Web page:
why does air move into the lungs?
Bob Pursley answered this question for you earlier. See you previous post of the same question
To understand why air moves into the lungs, we have to look at the process of breathing.
Breathing, also known as ventilation, is the movement of air into and out of the lungs. It involves a combination of mechanical and physiological processes. The primary muscle responsible for breathing is the diaphragm, a dome-shaped muscle located at the base of the chest cavity.
When we inhale, the diaphragm contracts and moves downward. At the same time, the muscles between our ribs, known as intercostal muscles, contract, causing the ribcage to expand. This expansion increases the volume of the chest cavity, creating a negative pressure.
The negative pressure created in the chest cavity causes air to flow into the lungs. This happens because of the principle of gas exchange, which states that air flows from an area of higher pressure to an area of lower pressure. Our lungs are filled with tiny air sacs called alveoli, which are surrounded by blood vessels known as capillaries. The negative pressure in the lungs causes air to rush in through the airways, passing through the bronchi and bronchioles until it reaches the alveoli.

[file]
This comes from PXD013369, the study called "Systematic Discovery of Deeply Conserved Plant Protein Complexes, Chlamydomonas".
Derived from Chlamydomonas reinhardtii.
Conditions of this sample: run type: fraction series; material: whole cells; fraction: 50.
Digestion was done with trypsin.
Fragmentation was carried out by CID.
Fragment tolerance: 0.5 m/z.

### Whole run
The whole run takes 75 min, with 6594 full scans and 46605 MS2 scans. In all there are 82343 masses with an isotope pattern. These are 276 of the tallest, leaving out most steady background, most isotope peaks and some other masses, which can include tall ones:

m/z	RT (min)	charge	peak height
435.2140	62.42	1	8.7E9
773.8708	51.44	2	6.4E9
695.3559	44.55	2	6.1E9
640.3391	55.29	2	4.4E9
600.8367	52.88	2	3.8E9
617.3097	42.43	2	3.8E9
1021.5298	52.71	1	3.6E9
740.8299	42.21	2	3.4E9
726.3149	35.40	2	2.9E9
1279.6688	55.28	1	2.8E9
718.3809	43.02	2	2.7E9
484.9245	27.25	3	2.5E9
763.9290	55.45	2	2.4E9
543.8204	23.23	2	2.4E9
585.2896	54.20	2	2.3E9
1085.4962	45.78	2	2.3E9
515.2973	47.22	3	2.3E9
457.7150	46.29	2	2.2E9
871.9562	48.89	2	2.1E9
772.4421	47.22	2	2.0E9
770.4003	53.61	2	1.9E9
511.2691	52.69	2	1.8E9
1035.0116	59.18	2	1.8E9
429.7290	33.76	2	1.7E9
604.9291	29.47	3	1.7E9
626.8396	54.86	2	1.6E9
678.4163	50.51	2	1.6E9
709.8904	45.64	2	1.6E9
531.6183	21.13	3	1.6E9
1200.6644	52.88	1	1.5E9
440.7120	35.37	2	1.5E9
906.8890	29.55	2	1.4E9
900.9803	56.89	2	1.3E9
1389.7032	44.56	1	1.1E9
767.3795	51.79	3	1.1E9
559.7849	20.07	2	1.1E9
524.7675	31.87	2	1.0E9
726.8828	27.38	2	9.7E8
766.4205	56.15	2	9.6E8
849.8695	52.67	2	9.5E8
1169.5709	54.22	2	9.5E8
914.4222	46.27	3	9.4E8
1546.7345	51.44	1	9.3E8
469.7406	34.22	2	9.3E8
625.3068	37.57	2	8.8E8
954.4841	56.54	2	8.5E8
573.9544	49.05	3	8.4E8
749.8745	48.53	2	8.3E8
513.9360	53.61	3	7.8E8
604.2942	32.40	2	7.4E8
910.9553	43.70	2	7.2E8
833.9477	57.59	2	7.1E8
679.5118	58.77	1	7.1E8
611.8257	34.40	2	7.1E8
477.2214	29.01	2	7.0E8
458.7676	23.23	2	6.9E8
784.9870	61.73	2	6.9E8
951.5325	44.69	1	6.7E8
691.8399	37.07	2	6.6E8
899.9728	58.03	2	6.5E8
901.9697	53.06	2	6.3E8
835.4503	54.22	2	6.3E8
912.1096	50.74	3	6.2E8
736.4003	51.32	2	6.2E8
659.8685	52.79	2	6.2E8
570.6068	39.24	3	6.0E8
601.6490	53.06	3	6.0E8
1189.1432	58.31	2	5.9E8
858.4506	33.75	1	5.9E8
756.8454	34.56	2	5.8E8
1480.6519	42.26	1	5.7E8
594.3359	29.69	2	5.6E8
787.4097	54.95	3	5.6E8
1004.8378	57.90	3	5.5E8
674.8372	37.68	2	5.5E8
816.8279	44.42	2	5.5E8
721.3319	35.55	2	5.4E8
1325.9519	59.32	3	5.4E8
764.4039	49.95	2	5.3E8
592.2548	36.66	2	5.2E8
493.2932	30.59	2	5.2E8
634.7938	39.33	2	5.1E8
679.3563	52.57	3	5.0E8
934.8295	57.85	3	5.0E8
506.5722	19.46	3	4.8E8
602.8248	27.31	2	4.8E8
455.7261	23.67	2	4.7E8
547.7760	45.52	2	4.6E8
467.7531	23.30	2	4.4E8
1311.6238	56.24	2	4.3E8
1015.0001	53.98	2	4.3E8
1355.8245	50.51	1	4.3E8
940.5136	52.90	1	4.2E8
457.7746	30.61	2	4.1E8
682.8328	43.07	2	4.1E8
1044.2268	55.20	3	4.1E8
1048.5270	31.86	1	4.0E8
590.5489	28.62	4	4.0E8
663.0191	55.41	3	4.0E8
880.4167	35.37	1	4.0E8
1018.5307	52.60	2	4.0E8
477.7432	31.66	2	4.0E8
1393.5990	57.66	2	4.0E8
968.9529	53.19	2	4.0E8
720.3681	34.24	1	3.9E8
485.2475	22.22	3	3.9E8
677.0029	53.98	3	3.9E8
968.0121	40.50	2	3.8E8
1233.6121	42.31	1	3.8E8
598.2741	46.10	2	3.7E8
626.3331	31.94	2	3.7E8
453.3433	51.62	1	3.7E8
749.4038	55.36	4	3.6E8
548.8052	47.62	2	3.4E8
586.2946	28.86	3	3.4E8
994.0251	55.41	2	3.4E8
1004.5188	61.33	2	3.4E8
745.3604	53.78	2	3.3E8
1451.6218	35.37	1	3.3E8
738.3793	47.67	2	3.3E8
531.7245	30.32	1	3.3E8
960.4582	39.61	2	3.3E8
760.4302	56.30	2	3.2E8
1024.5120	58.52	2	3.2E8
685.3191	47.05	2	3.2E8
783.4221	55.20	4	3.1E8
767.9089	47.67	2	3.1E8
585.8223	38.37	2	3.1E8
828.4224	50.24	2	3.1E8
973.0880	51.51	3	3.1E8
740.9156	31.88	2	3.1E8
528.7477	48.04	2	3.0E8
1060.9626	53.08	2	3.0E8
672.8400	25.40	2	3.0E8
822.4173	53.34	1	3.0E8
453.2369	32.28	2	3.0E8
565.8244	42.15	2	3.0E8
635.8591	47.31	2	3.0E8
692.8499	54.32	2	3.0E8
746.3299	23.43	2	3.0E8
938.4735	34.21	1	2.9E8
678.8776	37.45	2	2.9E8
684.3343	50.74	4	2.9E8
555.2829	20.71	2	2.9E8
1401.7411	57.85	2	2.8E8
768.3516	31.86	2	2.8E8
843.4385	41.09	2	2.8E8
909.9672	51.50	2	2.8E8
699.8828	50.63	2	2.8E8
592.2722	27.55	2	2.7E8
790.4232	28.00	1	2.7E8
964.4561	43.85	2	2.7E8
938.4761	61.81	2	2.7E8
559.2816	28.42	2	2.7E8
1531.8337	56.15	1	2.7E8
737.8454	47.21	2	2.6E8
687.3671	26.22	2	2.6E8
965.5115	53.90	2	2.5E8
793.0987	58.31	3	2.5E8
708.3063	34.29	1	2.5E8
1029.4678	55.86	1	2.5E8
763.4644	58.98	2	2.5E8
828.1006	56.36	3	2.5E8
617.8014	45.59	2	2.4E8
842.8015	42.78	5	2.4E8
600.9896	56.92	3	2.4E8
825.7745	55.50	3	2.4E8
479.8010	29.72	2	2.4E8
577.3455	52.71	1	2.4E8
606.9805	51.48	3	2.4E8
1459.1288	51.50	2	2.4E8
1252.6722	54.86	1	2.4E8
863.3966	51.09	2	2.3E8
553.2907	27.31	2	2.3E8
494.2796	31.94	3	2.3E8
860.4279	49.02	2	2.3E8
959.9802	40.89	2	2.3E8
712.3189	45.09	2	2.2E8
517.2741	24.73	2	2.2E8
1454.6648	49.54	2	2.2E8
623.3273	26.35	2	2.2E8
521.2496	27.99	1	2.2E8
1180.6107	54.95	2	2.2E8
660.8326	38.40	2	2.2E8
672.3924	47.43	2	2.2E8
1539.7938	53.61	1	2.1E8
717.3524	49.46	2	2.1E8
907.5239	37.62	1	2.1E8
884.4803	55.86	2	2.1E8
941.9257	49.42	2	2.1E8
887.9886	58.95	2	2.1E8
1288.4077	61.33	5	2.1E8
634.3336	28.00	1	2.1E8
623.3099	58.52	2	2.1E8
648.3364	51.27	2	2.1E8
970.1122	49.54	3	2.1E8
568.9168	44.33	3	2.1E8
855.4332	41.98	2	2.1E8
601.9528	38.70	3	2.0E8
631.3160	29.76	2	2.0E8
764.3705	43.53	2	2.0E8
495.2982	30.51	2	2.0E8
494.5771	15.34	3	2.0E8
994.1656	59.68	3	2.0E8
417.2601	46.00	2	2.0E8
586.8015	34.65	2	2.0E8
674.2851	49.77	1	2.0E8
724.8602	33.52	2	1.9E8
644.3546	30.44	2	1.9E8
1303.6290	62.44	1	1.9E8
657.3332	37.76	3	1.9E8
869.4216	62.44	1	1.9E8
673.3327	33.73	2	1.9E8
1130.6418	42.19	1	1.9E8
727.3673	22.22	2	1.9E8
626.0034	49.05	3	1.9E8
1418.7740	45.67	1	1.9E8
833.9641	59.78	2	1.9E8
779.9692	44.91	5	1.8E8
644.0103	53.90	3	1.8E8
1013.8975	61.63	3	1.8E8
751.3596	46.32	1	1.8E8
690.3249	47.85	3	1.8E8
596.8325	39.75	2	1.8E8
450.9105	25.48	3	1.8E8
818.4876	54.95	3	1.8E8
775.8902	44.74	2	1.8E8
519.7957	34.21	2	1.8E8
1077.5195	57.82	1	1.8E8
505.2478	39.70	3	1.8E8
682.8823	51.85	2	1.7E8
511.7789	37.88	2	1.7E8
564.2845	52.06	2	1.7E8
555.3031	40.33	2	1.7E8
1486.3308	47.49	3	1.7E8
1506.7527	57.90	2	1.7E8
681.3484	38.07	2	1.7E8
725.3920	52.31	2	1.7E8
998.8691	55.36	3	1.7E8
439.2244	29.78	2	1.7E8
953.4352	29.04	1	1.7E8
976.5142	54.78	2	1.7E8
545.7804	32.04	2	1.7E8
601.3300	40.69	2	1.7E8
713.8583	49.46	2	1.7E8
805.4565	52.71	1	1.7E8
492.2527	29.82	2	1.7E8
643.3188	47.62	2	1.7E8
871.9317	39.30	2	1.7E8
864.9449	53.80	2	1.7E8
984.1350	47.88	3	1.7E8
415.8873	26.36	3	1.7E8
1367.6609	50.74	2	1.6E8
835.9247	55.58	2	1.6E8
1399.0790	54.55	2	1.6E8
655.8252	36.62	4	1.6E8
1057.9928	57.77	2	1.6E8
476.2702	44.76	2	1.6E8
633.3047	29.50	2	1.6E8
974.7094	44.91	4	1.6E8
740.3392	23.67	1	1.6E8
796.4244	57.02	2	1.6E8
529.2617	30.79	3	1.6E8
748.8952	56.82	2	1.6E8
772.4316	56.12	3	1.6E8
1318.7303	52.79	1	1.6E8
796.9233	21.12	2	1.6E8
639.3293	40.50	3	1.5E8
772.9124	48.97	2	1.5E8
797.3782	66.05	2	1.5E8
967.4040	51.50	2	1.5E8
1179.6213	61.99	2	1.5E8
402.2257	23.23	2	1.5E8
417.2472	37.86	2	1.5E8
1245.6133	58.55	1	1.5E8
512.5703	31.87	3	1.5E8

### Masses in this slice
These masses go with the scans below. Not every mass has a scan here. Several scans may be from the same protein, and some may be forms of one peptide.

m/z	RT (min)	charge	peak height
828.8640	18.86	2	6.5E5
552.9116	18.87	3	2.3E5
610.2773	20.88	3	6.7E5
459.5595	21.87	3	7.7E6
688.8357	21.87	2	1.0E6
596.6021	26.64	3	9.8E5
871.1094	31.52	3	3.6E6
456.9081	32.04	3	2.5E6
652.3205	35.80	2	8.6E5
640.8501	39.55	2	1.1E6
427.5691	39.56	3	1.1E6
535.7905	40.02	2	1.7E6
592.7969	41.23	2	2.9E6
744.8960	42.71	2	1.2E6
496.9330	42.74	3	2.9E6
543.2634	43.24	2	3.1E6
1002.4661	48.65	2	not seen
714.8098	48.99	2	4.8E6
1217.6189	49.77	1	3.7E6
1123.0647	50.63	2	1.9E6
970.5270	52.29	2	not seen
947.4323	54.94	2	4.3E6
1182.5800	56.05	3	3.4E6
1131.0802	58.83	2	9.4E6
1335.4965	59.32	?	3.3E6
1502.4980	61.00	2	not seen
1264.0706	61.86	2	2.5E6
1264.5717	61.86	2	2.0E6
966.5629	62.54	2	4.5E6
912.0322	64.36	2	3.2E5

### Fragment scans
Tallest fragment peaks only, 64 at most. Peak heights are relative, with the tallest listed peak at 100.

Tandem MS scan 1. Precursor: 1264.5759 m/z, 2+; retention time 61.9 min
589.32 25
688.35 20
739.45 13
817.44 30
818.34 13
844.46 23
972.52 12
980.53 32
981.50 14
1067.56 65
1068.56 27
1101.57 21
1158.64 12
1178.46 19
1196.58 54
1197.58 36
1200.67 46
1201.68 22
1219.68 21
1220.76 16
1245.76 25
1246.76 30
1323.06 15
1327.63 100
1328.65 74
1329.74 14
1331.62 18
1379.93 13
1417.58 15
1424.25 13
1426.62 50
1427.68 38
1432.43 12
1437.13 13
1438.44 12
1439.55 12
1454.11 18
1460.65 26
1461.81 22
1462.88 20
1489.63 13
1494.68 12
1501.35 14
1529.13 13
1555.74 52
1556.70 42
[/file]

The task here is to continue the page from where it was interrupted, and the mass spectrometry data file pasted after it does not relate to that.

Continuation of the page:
Once the air reaches the alveoli, oxygen from the inhaled air diffuses across the thin walls of the alveoli and into the surrounding capillaries. At the same time, carbon dioxide, a waste product of cellular metabolism, diffuses out of the capillaries and into the alveoli. This exchange of gases helps oxygenate the bloodstream and remove carbon dioxide.
Overall, air moves into the lungs because of the changes in pressure created by the contraction of the diaphragm and intercostal muscles. This allows for the exchange of oxygen and carbon dioxide, which is essential for cellular respiration and maintaining the body's balance of gases.